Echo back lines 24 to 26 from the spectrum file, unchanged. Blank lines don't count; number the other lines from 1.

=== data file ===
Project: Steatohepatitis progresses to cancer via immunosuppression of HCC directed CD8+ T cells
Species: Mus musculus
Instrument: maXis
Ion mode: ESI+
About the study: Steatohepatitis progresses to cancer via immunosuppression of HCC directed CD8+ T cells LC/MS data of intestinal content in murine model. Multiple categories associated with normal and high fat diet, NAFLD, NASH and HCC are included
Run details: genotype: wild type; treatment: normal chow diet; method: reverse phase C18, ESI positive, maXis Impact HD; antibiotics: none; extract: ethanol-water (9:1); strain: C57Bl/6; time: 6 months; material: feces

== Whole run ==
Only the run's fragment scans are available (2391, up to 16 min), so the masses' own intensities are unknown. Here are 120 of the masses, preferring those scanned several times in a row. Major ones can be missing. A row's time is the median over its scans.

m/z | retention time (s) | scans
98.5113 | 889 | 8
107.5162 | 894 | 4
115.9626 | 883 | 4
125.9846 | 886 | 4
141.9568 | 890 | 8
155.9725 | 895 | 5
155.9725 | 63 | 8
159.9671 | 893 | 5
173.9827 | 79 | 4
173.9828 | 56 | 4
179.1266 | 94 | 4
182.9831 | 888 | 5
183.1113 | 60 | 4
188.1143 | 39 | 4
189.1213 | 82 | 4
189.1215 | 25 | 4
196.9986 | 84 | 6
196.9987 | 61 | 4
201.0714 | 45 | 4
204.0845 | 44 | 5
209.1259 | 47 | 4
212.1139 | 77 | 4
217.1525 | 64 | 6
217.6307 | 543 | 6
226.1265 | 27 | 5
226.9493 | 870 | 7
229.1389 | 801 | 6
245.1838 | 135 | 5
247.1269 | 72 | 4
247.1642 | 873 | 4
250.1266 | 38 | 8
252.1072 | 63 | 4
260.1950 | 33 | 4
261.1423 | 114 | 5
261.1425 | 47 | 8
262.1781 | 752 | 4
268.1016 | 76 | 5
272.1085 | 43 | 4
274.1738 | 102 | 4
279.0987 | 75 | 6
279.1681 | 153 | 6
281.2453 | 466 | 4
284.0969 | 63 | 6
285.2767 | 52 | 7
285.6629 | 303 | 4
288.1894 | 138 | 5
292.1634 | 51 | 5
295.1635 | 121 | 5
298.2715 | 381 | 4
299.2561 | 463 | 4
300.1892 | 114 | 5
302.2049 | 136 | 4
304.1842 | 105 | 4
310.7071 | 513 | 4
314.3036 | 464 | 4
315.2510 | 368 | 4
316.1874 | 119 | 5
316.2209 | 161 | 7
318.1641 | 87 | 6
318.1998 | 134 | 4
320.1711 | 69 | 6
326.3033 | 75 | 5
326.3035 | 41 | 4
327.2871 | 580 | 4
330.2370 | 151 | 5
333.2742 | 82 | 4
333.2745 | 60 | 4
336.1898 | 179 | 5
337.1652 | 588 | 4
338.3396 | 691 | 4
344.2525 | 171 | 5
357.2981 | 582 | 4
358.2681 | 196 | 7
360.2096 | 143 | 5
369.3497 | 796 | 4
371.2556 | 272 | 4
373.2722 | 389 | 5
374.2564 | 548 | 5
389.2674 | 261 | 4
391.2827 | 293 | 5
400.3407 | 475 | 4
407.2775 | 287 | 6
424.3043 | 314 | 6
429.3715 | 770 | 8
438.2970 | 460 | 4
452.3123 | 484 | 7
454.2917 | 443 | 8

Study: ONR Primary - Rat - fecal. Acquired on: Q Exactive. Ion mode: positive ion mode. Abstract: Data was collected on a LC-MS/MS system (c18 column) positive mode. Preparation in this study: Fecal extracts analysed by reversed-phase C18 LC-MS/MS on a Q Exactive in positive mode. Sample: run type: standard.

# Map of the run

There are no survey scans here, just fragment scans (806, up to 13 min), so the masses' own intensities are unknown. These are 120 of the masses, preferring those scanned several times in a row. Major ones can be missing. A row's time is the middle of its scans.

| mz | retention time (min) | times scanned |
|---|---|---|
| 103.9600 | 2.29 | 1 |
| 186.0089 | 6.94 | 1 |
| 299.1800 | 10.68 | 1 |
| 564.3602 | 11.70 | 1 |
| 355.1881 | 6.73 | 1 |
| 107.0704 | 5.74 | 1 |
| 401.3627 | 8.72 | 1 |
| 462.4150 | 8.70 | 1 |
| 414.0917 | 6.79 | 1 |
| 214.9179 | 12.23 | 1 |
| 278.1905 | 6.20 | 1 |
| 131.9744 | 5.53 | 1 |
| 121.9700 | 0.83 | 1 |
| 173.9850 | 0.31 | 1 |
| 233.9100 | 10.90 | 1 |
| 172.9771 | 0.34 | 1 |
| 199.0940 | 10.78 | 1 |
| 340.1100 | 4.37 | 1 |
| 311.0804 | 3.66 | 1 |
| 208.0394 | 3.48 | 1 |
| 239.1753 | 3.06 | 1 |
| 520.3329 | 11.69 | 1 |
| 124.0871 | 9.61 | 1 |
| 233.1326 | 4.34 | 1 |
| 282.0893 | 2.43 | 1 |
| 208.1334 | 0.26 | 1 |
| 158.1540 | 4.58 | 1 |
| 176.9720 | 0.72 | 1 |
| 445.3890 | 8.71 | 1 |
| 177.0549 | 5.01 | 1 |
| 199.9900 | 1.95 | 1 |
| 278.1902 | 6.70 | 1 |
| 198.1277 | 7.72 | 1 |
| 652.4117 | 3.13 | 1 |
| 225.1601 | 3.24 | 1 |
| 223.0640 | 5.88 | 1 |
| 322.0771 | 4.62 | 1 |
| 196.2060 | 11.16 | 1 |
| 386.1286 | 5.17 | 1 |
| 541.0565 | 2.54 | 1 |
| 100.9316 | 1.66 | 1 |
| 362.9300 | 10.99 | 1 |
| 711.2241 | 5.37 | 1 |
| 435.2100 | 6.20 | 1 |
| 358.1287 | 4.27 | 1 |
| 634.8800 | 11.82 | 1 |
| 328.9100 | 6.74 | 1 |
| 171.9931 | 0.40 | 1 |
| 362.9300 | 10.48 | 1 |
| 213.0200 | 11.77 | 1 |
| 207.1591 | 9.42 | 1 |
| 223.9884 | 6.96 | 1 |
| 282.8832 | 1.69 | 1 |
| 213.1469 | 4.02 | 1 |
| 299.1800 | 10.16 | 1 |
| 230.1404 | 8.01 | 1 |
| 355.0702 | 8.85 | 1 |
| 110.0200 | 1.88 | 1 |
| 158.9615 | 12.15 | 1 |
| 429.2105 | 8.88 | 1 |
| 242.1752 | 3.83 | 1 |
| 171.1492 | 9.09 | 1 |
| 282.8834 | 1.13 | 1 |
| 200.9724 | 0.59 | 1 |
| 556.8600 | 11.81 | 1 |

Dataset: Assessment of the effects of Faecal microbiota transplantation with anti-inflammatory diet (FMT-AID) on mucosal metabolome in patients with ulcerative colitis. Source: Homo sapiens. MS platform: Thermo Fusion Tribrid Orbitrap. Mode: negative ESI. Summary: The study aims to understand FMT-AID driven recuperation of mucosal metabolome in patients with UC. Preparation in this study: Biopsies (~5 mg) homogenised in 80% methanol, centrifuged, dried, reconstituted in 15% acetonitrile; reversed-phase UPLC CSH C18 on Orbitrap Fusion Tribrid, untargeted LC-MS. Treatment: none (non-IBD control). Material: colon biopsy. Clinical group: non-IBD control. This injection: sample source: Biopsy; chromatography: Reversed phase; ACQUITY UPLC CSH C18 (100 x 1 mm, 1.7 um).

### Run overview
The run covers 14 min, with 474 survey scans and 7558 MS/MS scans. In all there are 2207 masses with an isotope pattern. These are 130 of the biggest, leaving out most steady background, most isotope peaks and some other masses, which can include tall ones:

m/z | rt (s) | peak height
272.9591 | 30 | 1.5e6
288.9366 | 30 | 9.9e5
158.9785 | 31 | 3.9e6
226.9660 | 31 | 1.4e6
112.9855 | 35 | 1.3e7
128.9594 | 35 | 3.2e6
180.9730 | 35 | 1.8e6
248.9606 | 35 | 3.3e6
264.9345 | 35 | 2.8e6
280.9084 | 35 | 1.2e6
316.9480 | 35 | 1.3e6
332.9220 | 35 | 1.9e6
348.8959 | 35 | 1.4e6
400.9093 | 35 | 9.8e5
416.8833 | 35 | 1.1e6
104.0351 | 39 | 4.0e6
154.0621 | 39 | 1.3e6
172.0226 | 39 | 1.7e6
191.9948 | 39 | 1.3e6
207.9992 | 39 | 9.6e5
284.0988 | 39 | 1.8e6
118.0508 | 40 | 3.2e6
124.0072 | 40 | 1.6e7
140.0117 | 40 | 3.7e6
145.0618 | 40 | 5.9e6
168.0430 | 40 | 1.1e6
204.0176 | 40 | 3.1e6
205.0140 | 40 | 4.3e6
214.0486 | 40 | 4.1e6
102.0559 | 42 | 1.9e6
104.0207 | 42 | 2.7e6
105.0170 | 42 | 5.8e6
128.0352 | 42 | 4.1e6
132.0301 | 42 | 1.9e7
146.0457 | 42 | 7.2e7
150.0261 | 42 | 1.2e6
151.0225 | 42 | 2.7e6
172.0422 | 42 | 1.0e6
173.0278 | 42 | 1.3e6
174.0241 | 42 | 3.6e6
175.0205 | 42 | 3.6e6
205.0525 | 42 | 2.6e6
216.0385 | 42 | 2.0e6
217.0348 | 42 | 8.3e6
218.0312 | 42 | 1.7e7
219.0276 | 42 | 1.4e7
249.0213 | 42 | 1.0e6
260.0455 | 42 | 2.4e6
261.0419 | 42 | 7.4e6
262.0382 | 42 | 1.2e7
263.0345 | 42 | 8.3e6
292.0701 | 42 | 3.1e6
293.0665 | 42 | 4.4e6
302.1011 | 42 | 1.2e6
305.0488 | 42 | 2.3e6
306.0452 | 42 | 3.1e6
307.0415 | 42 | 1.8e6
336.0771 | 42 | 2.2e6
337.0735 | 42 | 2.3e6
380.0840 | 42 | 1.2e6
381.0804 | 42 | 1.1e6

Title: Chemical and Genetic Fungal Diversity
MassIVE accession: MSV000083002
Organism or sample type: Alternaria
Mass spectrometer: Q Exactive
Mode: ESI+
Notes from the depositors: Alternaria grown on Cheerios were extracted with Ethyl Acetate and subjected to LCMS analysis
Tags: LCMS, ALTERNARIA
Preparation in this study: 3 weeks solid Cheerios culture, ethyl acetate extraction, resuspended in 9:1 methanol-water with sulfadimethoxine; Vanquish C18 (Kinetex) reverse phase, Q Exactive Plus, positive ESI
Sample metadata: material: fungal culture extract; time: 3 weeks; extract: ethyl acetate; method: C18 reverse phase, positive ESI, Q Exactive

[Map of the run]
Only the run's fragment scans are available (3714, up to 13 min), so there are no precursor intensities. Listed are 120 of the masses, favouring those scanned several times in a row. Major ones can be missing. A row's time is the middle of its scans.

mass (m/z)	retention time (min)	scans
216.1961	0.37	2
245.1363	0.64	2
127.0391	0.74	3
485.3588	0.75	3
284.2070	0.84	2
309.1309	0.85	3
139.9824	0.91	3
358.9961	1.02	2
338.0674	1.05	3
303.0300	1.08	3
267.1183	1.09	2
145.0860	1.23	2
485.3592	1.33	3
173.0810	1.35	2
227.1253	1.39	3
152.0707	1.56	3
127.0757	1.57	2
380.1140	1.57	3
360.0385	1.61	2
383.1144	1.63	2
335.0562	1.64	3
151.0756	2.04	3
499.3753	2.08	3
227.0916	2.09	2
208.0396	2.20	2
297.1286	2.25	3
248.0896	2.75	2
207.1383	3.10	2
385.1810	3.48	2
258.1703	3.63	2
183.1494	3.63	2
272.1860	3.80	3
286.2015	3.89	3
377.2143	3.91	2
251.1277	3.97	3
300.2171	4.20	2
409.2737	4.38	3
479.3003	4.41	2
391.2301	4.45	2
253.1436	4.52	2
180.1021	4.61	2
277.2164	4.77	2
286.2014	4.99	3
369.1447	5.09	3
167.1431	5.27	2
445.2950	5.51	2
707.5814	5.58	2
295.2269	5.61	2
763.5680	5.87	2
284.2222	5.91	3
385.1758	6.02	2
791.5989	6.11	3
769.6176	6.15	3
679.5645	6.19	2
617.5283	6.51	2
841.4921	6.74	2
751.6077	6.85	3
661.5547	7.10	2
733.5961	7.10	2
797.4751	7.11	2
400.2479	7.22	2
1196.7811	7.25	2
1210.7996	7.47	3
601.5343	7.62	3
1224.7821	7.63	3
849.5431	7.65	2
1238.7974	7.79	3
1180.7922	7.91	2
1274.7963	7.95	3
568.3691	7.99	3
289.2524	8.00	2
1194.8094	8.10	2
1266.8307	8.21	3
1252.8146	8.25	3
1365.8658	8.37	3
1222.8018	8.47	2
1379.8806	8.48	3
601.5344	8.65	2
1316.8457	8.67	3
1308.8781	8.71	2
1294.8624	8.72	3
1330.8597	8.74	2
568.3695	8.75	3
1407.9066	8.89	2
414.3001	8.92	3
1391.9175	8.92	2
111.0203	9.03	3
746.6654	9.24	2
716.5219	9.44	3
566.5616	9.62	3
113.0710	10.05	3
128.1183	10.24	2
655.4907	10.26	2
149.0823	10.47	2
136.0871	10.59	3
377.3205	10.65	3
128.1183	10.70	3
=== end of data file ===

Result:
189.1213 | 82 | 4
189.1215 | 25 | 4
196.9986 | 84 | 6